The Marks on the Map

The fourth full collection by Brian Johnstone, and his second to be published by Arc in their Poetry from the UK & Ireland series, April 2021.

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Every good poem is an expedition of sorts. In lesser work we are led towards a carefully landscaped revelation which always belongs wholly to the poet, but in the effective poem we’re set loose and, following a map partly of our own making, find ourselves at last in a distant corner of ourselves. In The Marks on the Map Brian Johnstone takes us on a remarkable journey, not just to discover what is there, but also what was there, mapping time as well as space. This is one map I would urge readers to follow, because the world through which Johnstone guides us is so utterly moving, so totally familiar and so entirely new.
           blurb by John Glenday

Surefooted in his work as cartographer of the overlooked, Johnstone takes us on an expansive journey in this absorbing collection of tributes, stories and memories as he maps out the effects of time on people and places. Throughout, we encounter that characteristic Johnstone timbre – one of respect, sophistication and, above all, grace.
            blurb by Rachel Boast


Johnstone’s poetic style is steady, lyrical, unostentatious. He favours regular stanzas, often of three lines, and internal music over accentuated rhymes and rhythms. He chooses clarity over surprise… Johnstone is adept at finding the poignant traces the past leaves behind. Home is a hope or a memory, never completely present. Time is often permeable.
                                                        Susan Mansfield, Scotland on Sunday, March 28th 2021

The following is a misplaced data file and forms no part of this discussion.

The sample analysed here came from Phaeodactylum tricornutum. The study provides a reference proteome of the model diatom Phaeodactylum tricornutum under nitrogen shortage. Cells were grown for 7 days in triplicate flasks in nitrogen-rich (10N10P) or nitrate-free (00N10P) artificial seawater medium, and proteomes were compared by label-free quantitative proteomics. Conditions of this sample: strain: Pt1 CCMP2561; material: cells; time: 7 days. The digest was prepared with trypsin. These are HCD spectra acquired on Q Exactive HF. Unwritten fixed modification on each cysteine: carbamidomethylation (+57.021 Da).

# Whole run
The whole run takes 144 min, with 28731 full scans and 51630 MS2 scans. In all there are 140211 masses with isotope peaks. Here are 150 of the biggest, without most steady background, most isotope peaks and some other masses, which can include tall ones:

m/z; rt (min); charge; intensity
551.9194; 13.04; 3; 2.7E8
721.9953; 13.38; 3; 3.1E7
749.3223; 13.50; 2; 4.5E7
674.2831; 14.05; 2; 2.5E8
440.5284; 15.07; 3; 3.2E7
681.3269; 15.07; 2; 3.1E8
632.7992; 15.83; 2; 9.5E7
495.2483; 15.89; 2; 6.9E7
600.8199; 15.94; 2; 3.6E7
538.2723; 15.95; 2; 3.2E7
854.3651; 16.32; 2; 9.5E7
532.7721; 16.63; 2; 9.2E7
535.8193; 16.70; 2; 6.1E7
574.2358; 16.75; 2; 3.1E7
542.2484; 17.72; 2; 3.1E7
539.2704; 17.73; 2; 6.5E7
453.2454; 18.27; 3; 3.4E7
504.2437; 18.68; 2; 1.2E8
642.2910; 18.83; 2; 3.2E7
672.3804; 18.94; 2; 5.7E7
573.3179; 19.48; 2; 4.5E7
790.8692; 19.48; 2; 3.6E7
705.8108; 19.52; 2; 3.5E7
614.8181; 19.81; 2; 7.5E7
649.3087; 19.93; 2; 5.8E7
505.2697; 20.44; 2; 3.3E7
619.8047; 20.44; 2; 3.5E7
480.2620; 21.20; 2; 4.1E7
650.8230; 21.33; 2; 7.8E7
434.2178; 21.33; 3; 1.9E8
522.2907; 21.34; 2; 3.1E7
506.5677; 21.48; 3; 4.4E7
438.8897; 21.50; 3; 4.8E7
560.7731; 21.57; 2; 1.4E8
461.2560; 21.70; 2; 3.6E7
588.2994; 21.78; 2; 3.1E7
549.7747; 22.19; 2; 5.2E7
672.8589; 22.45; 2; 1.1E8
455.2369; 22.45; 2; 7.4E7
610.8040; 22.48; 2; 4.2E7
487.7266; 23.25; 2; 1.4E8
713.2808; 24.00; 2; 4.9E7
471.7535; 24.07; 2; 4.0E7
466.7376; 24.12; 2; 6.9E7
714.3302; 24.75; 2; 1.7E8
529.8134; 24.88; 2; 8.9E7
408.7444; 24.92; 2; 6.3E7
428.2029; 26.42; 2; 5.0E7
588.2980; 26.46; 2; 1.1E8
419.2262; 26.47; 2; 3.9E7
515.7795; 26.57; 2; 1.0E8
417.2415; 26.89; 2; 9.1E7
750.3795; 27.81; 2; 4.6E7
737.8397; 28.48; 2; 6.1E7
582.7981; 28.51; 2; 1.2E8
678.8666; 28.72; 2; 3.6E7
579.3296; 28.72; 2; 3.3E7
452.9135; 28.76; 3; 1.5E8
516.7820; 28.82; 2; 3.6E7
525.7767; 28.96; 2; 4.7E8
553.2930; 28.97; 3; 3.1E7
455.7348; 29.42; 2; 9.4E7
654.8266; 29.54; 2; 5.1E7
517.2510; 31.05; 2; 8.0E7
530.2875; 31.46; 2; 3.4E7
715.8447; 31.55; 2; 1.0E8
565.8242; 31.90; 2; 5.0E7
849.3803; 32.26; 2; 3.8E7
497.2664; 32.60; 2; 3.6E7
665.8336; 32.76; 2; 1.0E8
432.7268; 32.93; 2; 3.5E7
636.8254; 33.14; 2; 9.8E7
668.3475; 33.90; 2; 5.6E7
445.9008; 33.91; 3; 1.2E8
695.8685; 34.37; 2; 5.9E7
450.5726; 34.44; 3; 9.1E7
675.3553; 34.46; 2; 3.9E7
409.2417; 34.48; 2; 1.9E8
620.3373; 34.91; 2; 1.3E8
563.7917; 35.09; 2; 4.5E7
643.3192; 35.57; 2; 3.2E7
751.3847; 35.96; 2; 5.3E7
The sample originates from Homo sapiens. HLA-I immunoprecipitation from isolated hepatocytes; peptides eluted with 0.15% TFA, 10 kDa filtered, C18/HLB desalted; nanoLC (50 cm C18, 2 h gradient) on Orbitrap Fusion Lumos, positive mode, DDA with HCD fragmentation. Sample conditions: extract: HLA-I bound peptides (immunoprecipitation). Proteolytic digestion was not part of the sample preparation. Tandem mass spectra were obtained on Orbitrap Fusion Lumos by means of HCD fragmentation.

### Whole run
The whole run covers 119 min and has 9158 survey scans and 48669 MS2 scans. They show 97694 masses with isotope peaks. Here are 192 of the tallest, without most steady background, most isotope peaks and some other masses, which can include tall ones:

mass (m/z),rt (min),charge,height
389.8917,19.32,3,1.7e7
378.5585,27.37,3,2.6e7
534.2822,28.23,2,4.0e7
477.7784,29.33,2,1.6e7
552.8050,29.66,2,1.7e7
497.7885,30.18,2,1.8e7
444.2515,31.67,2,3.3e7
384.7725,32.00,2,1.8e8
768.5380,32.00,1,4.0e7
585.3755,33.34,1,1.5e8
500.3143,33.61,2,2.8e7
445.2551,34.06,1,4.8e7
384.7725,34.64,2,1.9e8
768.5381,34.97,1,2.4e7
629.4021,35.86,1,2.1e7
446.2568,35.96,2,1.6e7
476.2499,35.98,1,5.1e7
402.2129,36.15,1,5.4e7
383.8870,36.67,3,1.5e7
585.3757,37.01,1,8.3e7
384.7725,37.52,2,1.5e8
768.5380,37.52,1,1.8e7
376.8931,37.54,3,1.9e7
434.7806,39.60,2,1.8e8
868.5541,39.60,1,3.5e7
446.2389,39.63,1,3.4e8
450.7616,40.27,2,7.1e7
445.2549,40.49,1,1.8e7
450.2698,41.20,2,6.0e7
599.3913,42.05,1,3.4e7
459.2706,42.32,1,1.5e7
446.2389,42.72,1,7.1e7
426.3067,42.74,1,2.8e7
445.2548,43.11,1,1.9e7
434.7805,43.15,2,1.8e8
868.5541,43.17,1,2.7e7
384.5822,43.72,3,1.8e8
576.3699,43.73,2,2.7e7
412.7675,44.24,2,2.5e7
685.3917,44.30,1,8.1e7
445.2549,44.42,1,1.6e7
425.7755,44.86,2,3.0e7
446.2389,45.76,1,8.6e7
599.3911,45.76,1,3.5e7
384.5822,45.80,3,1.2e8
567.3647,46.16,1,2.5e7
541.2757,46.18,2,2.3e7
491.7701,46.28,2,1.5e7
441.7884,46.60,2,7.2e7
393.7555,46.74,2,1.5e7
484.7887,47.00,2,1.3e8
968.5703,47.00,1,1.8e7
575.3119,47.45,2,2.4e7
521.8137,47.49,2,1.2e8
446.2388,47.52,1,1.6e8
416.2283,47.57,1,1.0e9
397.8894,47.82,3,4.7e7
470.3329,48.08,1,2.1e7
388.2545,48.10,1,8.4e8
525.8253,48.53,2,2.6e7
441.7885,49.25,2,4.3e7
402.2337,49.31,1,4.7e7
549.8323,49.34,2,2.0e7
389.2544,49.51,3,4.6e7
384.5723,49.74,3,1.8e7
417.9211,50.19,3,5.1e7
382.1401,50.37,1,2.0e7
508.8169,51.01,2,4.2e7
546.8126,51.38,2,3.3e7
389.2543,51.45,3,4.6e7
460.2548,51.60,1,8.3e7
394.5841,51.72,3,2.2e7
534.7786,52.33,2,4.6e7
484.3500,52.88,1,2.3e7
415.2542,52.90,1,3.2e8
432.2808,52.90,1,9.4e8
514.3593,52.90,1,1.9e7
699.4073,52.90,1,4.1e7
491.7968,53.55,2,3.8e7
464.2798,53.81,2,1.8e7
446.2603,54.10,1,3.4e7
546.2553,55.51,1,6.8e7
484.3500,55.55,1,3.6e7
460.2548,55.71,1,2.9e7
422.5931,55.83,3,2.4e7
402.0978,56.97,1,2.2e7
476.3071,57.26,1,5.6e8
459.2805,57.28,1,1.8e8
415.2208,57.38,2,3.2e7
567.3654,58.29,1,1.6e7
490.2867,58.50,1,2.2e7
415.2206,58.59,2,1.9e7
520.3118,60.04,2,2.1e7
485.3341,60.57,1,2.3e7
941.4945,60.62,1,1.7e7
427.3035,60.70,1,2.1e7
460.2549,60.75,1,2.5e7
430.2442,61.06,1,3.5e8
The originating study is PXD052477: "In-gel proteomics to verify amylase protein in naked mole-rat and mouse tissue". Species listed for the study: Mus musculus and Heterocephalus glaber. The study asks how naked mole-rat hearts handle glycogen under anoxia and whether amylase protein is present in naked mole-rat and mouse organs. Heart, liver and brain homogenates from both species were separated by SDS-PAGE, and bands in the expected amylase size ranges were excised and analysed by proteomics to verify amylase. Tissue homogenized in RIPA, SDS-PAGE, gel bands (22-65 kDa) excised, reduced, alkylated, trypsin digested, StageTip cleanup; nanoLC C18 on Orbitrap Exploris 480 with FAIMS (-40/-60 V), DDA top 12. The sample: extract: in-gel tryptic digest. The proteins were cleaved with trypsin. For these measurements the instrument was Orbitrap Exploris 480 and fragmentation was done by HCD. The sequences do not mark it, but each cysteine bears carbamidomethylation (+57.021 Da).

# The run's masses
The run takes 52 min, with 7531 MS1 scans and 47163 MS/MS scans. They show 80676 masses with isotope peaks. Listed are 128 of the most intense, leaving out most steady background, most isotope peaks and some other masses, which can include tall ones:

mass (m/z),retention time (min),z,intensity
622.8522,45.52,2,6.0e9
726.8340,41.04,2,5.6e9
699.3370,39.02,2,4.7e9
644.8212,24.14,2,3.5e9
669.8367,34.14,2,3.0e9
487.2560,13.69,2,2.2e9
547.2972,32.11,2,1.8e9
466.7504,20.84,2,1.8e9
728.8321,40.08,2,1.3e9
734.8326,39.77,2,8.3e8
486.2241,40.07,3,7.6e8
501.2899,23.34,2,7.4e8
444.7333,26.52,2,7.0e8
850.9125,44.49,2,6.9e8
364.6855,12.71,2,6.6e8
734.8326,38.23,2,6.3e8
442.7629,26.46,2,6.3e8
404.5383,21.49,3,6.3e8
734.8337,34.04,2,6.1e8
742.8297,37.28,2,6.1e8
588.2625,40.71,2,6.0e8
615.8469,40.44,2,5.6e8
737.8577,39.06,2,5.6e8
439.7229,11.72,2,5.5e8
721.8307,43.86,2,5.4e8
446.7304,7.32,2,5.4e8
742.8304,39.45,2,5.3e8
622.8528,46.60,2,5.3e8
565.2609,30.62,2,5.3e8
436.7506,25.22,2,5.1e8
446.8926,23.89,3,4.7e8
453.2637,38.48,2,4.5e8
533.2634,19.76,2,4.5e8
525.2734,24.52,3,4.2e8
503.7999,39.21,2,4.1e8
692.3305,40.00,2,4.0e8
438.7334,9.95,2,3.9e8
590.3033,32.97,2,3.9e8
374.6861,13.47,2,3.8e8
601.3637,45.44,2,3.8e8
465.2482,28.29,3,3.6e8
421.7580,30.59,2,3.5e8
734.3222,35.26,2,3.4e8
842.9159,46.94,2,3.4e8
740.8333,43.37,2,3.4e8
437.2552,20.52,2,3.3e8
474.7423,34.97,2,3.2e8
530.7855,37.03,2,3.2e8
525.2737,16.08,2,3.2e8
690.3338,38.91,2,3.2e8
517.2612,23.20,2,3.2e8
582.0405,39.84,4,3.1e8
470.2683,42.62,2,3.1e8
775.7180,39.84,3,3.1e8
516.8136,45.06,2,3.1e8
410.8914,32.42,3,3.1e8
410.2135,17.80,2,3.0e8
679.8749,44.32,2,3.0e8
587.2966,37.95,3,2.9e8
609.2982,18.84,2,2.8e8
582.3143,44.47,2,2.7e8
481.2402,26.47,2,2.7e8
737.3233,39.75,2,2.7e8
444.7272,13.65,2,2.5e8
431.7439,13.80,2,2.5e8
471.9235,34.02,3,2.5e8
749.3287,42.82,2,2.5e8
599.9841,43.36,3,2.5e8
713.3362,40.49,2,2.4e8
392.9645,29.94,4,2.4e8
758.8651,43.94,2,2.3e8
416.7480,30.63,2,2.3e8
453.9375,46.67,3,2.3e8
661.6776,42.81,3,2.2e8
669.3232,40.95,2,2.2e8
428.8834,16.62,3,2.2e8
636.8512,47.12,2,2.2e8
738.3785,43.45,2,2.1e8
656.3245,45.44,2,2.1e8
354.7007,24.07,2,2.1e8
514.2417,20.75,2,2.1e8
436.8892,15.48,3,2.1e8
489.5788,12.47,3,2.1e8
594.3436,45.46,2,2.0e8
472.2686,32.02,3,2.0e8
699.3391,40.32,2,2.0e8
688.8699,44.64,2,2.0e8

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Maps are a record of landscapes at specific times, representations of what a place may mean to the mapmaker, and we see Johnstone discover lost crofts, overgrown pathways,  an ‘archaeology of home’. However, the overwhelming tone of the collection is the impermanence of our knowledge – many of the poems speak of erasure, loss or abandonment. And in the final poem we wonder if all human life is as ephemeral as the drawings a child makes in the condensation on a windowpane.
                                                      Elizabeth Rimmer, Burned Thumb Blog, April 2nd 2021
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The Marks on the Map offers so many journeys, and so many Brian Johnstones. Which will you meet in [this], his most recent collection? Ask the avowed Hellenophile about nostalgia, and he will answer carefully. Tracing the etymology of that now-depleted word, he will alert you to its much more powerful and encompassing origins. That very ache in exploring the elsewheres of both a personal and a collective past is at the heart of his poetry. We are fortunate in being able to travel them all in this collection without narrowing our choices.
                  Beth McDonough, Dundee University Review of the Arts (DURA), April 5th 2021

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Brian Johnstone’s interpretation of the role of maps, landmarks and buildings in our lives is not only skilled and infused with experience, but it also provides a personal perspective that encourages us to view those roles afresh. A pivotal, beautiful turn of phrase, ‘the archaeology of home’, very much encapsulates the drive behind The Marks on the Map. There’s no instruction to the reader, just juxtapositions that allow implicit connections to be made. 
                                            Matthew Stewart, Rogue Strands Blog, April 7th 2021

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